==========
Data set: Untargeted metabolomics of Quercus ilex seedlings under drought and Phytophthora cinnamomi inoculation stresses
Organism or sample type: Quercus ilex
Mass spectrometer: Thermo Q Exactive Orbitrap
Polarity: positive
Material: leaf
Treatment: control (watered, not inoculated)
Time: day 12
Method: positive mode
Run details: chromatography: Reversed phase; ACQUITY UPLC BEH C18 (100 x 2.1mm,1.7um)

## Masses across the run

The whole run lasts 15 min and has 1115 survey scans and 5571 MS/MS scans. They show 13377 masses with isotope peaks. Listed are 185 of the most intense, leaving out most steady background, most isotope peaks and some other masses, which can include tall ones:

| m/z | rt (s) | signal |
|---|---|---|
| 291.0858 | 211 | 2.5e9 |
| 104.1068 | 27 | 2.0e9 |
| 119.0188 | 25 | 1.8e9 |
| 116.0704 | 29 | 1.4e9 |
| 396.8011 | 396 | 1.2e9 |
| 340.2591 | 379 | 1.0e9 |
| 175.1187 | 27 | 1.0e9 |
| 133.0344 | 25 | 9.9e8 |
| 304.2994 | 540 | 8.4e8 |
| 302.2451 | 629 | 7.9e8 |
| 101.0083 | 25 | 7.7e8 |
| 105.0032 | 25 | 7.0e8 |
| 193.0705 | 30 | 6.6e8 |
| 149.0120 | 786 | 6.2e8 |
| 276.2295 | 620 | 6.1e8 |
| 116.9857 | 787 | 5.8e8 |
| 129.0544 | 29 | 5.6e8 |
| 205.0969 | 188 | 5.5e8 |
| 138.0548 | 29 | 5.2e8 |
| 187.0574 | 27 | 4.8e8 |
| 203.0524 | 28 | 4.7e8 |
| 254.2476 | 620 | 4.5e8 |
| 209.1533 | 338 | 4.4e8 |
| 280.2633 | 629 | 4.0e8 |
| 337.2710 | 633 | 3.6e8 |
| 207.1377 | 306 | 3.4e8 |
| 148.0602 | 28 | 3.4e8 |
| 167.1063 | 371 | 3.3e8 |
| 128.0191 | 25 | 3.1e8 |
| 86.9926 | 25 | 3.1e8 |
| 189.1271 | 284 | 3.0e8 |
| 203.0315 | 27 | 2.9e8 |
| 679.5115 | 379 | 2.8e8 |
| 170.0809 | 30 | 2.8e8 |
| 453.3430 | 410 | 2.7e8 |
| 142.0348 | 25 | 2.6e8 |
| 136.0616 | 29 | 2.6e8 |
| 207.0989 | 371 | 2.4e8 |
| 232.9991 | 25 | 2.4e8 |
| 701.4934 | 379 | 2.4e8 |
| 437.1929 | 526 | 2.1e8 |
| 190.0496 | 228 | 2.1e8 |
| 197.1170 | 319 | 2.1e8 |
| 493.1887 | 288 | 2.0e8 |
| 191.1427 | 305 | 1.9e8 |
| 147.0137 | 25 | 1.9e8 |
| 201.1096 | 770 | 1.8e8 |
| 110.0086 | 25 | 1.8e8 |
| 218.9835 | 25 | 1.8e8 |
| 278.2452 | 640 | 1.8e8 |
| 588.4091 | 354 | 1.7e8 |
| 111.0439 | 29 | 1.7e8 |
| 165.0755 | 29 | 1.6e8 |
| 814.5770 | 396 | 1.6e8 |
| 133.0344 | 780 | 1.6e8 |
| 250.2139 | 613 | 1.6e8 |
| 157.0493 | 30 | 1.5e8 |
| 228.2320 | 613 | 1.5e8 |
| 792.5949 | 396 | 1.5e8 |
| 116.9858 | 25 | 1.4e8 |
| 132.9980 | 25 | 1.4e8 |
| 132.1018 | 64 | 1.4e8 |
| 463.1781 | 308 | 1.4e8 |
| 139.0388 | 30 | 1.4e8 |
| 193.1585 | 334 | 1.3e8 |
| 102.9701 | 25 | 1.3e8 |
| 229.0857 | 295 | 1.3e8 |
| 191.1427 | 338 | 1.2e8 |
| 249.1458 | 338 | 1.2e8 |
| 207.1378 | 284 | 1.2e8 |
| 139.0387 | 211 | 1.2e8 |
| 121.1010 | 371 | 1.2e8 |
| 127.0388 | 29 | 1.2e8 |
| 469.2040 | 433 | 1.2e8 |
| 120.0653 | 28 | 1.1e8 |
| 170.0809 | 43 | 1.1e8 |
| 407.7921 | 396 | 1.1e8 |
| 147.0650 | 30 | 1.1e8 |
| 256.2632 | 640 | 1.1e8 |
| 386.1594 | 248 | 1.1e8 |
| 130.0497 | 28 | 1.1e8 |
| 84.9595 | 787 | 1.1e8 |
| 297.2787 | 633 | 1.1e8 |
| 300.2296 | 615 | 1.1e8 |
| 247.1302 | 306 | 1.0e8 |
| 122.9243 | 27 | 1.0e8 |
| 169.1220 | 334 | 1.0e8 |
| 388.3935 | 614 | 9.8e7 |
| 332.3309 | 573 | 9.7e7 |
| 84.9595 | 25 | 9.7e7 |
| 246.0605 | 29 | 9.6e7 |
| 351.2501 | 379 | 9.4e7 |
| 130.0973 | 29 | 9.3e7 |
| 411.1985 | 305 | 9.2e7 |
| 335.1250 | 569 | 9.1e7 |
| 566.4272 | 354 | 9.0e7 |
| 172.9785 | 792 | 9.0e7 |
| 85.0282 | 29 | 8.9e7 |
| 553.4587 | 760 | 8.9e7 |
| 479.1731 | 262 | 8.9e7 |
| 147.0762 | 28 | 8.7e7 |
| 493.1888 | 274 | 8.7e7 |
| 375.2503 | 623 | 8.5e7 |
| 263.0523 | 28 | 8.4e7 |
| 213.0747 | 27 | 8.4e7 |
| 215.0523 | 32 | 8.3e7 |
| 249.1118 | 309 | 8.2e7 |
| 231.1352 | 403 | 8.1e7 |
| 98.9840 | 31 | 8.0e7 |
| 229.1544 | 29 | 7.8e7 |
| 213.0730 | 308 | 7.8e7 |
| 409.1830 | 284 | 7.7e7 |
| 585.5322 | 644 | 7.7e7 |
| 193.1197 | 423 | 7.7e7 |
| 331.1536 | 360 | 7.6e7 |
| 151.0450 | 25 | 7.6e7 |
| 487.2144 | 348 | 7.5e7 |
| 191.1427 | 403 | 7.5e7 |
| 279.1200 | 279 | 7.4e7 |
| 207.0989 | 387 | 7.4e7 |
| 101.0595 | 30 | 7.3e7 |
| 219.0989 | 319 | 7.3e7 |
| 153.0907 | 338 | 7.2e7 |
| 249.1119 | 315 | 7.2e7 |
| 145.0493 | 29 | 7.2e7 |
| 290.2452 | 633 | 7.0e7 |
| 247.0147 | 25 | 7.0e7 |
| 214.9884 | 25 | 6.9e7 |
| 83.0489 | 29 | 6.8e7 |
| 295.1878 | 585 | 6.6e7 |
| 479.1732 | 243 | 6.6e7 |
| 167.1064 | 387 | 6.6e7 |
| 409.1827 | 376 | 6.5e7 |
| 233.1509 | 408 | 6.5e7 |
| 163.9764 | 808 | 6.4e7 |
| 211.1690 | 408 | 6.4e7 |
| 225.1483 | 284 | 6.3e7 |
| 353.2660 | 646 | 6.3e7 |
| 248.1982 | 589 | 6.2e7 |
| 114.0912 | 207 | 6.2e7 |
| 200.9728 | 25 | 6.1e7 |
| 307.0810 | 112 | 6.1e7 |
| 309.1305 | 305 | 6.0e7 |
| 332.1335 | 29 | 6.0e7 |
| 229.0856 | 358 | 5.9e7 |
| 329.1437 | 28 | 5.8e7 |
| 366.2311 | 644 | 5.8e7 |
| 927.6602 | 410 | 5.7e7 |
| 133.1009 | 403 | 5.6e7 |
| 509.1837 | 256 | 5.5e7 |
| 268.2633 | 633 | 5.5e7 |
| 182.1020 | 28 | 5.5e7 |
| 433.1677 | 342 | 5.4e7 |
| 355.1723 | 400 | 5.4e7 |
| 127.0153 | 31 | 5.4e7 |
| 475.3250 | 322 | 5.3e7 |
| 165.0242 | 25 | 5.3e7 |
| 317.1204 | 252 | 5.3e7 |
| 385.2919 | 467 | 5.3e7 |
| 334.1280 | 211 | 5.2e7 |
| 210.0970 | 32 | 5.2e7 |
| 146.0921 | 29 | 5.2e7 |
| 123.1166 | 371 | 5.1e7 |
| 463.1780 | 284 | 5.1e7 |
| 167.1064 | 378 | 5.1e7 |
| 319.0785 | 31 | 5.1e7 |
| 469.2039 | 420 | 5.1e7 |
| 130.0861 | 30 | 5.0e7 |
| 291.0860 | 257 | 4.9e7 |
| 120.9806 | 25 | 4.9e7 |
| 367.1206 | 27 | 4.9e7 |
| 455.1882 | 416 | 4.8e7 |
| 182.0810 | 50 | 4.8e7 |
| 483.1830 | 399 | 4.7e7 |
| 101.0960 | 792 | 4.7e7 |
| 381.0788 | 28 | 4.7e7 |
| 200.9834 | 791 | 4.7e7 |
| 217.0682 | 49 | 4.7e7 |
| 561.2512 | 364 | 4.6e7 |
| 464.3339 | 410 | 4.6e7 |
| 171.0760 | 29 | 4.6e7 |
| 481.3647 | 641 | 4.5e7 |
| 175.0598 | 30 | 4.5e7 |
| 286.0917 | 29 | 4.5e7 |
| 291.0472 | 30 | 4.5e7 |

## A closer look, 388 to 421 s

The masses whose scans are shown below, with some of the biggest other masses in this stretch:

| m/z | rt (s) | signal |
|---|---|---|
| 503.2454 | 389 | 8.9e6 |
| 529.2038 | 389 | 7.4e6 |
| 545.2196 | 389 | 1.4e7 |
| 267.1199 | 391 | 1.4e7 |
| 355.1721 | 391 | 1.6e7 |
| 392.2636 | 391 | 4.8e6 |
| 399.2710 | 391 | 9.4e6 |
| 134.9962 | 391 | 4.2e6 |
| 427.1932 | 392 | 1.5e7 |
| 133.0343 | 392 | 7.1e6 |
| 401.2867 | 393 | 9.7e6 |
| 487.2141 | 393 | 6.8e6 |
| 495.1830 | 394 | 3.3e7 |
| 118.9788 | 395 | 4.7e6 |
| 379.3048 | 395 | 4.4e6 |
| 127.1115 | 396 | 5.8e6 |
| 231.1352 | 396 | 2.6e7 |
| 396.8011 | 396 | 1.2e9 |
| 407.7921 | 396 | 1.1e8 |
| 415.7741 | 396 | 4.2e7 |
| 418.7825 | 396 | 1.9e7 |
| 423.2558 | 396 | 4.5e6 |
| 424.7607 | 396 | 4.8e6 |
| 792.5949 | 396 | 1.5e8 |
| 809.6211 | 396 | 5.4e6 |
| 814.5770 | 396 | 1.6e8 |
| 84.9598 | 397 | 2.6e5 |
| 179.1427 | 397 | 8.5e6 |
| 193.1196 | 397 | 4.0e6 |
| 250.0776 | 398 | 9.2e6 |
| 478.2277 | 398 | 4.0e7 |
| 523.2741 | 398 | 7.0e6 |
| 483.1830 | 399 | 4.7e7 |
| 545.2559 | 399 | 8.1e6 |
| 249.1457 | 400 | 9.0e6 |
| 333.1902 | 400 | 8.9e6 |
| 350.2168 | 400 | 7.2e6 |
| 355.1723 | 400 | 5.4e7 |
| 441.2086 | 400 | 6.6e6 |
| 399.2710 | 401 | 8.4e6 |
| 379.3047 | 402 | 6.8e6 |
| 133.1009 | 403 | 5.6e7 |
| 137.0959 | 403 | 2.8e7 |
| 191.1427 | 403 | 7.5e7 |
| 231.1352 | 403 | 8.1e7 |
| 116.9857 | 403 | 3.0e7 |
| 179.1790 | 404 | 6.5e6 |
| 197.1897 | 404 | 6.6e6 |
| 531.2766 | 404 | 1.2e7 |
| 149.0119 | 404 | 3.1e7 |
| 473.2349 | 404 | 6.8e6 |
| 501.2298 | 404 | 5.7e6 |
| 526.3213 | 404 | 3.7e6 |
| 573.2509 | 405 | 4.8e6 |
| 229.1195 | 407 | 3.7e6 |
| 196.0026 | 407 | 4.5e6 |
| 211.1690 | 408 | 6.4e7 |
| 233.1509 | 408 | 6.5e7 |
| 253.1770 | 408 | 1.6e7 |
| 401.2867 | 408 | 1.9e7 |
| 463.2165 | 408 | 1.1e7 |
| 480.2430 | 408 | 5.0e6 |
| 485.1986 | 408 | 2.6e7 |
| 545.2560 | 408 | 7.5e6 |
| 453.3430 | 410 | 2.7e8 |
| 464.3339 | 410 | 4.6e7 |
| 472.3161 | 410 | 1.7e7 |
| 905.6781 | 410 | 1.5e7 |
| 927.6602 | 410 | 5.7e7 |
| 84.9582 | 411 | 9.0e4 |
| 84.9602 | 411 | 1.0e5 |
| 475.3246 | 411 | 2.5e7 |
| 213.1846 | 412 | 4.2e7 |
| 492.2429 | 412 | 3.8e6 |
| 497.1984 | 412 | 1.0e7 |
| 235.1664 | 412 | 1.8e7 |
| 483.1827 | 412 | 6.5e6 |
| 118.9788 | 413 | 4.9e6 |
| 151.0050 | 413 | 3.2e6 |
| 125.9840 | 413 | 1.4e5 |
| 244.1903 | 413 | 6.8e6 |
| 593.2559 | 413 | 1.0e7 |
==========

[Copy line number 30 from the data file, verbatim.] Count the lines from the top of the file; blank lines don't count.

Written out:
| 129.0544 | 29 | 5.6e8 |